ADELAIDE, Australia (CT) – When Caleb Ewan (Orica-Scott) blasted across the finish line to win stage 3 of the Santos Tour Down Under this afternoon, it was his second stage win of the TDU and his third victory of the week. And yet it was only today that the 22-year-old clearly showed he’s the strongest sprinter in the race.
Two days before the TDU, Ewan won the People’s Choice Classic criterium in impressive style, but he did so with Sam Bennett (Bora-Hansgrohe) as his main rival and Peter Sagan on lead-out duties. Likewise on stage 1 when Bora-Hansgrohe had planned to sprint for Sagan, but the world champion decided during the race that Bennett would again get the nod.
But on stage 3, the much-anticipated Ewan vs Sagan showdown finally happened and it was Ewan that emerged victorious. It wasn’t particularly close either — Ewan hit the front first and Sagan didn’t just struggle to get around his younger rival; he struggled to even hold his wheel.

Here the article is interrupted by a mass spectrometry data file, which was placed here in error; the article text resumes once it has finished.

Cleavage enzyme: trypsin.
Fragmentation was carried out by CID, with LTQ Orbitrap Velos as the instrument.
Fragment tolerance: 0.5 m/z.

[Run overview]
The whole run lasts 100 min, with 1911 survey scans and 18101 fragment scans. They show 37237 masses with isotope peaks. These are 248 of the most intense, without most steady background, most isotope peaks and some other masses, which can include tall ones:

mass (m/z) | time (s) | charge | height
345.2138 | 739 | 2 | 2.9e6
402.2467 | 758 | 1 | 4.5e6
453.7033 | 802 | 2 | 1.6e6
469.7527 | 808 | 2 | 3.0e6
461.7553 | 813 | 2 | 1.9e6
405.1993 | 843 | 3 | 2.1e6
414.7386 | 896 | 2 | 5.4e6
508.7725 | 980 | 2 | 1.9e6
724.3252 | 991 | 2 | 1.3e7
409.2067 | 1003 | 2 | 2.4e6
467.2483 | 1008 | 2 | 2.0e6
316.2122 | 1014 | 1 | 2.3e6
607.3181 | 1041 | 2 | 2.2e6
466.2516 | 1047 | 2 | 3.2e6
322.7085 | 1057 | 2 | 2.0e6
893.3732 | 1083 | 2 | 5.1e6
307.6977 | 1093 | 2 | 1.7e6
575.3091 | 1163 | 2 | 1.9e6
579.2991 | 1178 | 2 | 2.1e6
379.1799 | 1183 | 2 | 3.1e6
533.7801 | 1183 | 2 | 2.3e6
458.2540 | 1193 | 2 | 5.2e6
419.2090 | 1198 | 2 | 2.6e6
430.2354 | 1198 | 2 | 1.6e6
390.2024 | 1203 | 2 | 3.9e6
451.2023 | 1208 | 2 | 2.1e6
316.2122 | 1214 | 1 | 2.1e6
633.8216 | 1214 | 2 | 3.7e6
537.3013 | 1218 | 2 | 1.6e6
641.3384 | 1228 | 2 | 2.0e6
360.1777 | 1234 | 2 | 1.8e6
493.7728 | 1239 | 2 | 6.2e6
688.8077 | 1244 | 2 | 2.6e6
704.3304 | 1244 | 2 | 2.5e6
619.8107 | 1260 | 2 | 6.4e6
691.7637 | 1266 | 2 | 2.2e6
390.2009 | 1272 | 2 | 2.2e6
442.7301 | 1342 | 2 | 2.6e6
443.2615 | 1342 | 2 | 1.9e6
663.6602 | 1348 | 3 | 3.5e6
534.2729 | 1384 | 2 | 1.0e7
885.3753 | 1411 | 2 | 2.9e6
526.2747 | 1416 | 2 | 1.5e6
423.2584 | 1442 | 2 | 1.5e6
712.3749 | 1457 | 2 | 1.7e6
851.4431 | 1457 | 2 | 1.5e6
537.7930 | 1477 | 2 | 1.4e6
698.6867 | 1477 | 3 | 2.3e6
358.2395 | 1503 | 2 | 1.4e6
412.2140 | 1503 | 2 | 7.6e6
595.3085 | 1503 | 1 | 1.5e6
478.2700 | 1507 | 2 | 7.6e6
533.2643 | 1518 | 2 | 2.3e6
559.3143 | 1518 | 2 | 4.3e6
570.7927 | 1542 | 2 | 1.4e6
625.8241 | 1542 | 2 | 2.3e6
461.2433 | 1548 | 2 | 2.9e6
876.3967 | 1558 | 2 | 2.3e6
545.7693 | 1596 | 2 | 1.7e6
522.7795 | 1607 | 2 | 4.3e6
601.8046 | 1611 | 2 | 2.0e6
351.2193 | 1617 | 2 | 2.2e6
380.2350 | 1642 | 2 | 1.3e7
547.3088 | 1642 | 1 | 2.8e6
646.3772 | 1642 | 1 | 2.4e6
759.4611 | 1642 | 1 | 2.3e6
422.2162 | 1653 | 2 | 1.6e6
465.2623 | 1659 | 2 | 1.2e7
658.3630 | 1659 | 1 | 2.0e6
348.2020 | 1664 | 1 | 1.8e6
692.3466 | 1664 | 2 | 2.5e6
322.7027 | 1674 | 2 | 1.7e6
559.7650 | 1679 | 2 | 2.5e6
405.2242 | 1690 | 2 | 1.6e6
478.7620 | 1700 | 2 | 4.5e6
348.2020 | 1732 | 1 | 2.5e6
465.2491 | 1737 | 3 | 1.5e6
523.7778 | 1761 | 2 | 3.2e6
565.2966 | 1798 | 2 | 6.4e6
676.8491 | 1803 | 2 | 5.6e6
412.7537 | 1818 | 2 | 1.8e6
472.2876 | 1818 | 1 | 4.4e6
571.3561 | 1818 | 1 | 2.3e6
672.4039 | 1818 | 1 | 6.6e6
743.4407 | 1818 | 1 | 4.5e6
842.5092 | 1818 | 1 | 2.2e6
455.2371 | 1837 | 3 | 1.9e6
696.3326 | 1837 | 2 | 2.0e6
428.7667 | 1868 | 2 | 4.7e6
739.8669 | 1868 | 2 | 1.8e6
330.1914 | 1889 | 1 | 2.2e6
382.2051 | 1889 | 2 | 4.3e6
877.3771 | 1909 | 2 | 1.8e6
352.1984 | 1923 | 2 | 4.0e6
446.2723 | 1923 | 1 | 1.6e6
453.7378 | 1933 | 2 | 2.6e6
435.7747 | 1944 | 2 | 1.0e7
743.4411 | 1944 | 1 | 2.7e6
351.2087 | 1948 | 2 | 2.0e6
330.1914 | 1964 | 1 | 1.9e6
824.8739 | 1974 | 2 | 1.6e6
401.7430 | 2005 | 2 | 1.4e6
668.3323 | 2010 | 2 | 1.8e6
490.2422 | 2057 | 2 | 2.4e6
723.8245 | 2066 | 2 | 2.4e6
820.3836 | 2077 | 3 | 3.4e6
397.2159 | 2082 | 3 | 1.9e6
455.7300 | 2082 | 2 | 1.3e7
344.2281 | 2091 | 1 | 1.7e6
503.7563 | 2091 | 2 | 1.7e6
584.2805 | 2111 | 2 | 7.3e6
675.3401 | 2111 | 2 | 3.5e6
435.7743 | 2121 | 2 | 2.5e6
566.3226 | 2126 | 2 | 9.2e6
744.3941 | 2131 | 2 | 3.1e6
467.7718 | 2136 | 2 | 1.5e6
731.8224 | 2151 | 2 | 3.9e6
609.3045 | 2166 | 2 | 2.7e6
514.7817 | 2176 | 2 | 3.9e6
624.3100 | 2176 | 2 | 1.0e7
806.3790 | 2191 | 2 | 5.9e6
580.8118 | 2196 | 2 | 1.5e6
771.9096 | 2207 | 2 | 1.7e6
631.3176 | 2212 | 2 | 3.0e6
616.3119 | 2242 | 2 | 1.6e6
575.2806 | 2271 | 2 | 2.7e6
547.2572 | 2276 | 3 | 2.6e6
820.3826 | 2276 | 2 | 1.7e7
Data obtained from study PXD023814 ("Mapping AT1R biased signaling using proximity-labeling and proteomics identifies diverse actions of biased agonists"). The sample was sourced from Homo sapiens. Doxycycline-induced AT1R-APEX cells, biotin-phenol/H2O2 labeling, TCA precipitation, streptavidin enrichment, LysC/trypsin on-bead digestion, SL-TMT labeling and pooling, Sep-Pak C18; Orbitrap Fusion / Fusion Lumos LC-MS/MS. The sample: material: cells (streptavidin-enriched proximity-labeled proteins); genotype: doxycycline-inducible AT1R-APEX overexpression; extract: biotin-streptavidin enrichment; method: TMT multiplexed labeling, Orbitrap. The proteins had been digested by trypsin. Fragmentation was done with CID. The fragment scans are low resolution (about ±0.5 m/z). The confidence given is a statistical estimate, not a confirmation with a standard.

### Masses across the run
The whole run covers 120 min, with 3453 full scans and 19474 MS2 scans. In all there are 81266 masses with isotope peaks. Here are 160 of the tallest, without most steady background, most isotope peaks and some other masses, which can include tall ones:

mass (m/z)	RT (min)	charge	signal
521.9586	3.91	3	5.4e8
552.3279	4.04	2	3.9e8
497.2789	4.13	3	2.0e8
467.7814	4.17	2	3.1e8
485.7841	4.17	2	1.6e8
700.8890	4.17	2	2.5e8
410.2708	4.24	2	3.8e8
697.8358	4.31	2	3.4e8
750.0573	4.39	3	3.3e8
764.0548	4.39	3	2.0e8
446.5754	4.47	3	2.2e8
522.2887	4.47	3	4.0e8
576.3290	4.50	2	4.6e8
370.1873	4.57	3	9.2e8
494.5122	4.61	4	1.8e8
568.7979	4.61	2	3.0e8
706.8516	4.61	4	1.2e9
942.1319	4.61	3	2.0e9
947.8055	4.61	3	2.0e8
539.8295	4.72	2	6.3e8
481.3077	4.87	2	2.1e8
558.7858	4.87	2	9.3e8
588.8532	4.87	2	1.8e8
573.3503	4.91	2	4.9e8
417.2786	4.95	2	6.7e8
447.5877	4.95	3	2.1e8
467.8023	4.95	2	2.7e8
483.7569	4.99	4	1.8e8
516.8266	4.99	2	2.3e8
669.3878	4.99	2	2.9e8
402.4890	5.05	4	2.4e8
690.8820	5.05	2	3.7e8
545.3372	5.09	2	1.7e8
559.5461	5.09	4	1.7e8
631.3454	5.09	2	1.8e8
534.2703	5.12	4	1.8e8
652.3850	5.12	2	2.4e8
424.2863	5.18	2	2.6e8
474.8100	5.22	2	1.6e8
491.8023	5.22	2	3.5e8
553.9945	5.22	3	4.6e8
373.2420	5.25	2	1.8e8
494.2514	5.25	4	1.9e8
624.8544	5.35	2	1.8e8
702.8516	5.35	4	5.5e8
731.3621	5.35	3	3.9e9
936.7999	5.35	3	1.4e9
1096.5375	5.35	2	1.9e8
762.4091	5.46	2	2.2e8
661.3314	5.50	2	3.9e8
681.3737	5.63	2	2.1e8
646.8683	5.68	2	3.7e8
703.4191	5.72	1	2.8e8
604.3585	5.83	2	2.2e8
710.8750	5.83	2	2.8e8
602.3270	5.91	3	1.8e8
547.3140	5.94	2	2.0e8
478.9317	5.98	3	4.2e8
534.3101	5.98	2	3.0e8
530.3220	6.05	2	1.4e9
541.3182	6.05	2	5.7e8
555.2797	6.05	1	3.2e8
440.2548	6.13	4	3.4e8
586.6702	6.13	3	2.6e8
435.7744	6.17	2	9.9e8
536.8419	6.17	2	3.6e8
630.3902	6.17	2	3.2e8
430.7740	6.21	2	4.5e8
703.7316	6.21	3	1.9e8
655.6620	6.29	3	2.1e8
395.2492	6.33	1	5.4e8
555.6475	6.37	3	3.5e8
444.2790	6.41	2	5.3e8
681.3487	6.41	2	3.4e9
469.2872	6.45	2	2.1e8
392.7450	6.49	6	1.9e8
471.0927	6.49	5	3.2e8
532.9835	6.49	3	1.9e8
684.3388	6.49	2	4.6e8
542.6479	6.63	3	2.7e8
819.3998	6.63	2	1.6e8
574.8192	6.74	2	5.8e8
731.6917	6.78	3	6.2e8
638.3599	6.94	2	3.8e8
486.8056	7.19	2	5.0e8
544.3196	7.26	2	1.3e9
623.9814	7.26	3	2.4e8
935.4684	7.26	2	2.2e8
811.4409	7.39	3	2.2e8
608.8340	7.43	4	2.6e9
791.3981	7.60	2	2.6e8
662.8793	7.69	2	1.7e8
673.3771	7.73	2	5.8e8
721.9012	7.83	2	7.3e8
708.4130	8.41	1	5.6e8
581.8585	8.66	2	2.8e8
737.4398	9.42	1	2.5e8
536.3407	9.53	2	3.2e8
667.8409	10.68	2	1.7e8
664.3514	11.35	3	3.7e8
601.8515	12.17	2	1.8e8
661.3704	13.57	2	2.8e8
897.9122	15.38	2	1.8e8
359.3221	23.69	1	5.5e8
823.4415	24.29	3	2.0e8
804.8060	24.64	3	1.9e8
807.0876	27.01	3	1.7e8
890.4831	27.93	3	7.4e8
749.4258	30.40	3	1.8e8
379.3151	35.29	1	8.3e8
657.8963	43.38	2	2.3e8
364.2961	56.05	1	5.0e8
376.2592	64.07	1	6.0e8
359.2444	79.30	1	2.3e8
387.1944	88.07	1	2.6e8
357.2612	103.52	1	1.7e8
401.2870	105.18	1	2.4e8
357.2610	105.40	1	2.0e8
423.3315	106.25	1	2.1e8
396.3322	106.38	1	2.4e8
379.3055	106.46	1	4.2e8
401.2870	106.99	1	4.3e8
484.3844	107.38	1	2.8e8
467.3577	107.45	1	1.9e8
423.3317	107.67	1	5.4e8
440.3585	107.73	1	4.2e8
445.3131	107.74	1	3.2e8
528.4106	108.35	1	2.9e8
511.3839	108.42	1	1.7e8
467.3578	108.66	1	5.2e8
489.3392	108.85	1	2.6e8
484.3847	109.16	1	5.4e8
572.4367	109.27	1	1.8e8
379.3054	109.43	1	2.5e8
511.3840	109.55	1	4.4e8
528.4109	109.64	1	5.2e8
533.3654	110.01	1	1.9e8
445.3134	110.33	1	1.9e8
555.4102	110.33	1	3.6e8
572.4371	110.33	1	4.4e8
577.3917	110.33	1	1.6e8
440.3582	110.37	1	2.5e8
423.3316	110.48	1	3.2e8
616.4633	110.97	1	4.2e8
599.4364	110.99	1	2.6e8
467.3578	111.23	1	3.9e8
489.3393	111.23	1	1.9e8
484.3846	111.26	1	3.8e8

Perhaps more impressive than the final margin in Victor Harbor was the way Ewan manoeuvred himself into position. A crash inside the final three kilometres saw Daryl Impey get held up, leaving Ewan without a key lead-out man in what turned out to be a chaotic final sprint. He navigated his way through the field with apparent ease though, before punching through for victory.
“Because we didn’t have Daryl there, Roger [Kluge] and Durbo [Luke Durbrige] helped him into position,” said Orica-Scott sports director Matt White. “[In the] last 600 meters [Ewan’s] come from a long way back and read the sprint very very well. And if you look at the overhead shot he was seventh or eighth wheel with 400 meters to go and won by three bike lengths.”
Sagan, too was impressive in the final, avoiding the late crash and then weaving his way through heavy traffic to get into position for the final kick. But when it came time to sprint, he was simply outgunned by Ewan — no mean feat from the 22-year-old.